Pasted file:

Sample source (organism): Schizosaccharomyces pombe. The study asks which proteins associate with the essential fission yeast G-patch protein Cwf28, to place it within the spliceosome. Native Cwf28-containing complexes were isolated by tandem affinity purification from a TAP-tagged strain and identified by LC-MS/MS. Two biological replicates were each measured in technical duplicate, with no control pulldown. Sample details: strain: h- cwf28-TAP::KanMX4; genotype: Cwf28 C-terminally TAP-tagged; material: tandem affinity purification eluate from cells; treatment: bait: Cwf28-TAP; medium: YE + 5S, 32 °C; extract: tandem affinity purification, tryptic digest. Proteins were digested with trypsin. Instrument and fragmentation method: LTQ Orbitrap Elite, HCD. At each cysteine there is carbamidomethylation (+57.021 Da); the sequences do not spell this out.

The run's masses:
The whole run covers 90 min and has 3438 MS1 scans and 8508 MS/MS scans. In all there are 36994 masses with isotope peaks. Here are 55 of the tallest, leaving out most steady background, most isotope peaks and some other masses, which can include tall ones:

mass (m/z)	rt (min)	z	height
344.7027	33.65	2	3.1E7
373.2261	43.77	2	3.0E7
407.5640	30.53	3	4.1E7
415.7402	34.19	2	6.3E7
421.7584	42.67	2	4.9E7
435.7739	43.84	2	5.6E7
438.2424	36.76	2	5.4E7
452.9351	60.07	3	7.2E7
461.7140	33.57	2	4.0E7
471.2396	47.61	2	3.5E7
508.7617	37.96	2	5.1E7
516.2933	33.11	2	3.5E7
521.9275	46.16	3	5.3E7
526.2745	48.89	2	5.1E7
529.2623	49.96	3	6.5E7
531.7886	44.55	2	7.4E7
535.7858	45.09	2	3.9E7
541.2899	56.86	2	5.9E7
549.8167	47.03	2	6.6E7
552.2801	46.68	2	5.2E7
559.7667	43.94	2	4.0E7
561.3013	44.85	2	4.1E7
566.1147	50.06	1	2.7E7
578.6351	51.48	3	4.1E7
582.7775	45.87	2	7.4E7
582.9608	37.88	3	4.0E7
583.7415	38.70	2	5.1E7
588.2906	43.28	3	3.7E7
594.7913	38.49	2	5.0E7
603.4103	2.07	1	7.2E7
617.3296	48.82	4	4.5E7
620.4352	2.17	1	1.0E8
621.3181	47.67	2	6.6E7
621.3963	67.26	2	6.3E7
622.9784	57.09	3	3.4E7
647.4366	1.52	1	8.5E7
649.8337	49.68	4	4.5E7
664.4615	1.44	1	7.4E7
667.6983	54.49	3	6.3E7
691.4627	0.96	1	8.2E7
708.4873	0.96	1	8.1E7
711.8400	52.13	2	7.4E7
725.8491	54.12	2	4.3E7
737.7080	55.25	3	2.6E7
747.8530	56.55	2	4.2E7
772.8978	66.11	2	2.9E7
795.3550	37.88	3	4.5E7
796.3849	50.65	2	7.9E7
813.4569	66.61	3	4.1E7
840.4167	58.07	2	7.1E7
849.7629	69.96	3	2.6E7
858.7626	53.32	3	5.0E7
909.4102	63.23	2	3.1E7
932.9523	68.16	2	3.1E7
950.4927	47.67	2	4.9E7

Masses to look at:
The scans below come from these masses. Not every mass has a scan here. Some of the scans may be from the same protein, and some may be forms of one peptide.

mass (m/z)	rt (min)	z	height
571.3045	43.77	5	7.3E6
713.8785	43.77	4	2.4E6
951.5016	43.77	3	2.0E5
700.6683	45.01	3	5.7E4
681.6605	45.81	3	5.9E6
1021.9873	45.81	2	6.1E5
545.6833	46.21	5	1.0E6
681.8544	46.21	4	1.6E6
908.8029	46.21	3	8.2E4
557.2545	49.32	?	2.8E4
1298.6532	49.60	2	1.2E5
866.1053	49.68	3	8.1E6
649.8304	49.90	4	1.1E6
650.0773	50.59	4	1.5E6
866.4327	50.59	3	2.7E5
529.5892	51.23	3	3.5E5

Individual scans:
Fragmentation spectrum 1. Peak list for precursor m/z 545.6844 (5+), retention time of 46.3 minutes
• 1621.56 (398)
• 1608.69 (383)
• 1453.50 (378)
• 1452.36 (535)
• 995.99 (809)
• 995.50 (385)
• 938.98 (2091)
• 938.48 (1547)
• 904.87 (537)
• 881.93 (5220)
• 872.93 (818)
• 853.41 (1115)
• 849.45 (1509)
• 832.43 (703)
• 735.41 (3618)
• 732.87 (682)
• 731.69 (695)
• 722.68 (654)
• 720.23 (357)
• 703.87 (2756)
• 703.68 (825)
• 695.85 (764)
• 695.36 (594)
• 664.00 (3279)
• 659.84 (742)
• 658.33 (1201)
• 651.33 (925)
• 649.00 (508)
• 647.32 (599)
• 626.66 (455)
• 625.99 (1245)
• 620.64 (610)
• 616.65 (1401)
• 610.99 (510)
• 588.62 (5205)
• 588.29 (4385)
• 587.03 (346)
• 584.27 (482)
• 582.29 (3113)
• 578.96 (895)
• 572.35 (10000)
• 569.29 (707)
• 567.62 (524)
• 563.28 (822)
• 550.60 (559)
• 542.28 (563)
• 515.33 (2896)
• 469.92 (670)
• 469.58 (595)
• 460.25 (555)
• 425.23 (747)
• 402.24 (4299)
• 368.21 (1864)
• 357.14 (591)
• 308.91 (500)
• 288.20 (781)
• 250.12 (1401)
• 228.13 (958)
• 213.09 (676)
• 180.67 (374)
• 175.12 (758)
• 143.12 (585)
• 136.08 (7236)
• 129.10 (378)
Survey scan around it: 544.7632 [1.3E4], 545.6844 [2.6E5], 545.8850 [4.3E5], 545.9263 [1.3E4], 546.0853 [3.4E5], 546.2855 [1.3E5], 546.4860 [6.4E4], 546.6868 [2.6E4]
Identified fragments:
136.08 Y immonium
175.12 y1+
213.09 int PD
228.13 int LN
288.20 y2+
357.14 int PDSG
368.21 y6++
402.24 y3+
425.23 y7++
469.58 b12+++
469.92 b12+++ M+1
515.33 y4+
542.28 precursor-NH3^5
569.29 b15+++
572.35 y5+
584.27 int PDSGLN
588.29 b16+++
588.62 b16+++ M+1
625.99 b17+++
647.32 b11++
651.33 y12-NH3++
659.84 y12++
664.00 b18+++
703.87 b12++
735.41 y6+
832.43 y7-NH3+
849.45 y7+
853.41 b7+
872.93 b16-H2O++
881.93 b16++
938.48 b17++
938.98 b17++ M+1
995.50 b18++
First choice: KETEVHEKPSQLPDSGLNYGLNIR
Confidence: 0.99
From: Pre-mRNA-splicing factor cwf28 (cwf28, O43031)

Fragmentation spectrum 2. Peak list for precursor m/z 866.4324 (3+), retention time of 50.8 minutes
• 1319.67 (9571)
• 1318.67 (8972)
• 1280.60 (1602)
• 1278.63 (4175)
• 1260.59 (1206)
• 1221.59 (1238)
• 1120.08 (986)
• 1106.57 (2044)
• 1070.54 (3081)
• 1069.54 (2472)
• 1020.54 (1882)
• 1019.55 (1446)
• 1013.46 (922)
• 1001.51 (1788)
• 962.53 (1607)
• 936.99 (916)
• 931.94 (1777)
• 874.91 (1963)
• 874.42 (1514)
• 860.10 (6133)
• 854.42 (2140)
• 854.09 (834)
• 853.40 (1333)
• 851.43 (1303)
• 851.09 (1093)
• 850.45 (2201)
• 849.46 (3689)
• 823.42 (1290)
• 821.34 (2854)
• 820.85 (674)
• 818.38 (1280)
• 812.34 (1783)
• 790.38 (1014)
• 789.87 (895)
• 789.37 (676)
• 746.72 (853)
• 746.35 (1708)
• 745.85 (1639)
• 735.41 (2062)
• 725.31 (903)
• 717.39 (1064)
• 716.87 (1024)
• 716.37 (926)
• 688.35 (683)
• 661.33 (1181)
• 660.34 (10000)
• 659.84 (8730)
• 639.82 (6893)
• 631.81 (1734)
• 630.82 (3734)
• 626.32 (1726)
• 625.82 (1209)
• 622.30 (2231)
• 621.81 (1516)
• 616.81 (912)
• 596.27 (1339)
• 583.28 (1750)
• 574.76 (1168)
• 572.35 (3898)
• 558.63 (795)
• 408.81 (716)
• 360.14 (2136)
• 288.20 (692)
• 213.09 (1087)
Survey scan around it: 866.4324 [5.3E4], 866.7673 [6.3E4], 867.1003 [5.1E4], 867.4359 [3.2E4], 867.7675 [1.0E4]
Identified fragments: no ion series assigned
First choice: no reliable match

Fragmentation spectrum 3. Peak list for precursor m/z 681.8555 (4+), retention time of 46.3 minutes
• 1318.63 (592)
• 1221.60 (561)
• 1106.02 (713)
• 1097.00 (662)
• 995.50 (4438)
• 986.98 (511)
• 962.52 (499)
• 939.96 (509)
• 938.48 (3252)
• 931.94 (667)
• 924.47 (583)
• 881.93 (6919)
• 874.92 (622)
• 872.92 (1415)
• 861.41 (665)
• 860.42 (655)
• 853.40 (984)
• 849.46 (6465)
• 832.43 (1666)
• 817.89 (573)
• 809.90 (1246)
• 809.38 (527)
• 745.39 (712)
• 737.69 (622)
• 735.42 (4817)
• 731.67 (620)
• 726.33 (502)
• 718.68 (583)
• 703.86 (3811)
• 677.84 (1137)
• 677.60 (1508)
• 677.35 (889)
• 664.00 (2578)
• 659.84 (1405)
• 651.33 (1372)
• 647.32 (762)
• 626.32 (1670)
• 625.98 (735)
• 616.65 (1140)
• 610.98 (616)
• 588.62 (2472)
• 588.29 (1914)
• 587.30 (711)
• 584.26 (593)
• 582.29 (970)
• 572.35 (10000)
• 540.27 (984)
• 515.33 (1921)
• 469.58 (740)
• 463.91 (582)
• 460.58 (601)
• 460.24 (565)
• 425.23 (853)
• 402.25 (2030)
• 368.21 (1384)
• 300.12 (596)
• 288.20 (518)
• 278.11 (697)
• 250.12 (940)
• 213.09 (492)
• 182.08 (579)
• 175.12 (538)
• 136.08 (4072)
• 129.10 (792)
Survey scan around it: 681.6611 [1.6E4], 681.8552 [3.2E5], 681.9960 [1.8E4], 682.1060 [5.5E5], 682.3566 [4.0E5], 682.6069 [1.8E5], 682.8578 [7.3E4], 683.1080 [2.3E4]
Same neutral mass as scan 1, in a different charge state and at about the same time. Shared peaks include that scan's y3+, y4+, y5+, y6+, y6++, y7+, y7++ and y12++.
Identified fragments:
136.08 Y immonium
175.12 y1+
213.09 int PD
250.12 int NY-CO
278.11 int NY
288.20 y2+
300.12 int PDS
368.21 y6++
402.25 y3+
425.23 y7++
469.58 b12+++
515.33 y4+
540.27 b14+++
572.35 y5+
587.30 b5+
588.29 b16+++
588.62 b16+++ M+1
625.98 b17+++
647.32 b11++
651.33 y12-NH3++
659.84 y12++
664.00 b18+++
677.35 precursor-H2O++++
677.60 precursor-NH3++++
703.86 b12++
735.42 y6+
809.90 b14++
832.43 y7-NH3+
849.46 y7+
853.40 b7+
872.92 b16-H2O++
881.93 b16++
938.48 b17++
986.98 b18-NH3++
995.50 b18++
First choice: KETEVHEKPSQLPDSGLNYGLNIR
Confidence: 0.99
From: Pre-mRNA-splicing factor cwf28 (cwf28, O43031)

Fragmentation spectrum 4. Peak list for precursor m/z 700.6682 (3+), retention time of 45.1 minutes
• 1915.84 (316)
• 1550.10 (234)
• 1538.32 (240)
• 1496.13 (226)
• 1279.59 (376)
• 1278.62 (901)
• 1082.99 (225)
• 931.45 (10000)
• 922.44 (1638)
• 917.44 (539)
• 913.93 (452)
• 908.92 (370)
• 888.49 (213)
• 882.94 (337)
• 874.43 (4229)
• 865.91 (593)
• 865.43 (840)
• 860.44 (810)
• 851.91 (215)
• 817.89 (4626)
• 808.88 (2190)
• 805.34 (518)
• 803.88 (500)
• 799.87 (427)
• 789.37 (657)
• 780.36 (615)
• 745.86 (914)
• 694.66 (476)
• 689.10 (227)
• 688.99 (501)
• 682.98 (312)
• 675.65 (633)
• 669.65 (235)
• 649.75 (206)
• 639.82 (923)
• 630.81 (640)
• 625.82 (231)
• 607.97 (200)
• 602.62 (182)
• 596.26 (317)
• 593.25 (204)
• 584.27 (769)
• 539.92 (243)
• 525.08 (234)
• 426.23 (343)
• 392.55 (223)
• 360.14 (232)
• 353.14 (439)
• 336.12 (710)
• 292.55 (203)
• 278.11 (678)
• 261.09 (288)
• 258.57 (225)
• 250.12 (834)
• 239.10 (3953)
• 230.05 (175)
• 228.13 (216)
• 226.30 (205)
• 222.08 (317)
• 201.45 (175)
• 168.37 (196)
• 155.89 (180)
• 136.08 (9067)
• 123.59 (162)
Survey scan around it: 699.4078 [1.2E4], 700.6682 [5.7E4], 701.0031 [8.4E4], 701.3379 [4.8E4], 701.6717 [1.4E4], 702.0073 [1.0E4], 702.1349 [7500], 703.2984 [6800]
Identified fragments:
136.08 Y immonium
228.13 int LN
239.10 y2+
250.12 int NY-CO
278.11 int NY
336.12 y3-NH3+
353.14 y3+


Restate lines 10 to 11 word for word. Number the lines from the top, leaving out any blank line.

435.7739	43.84	2	5.6E7
438.2424	36.76	2	5.4E7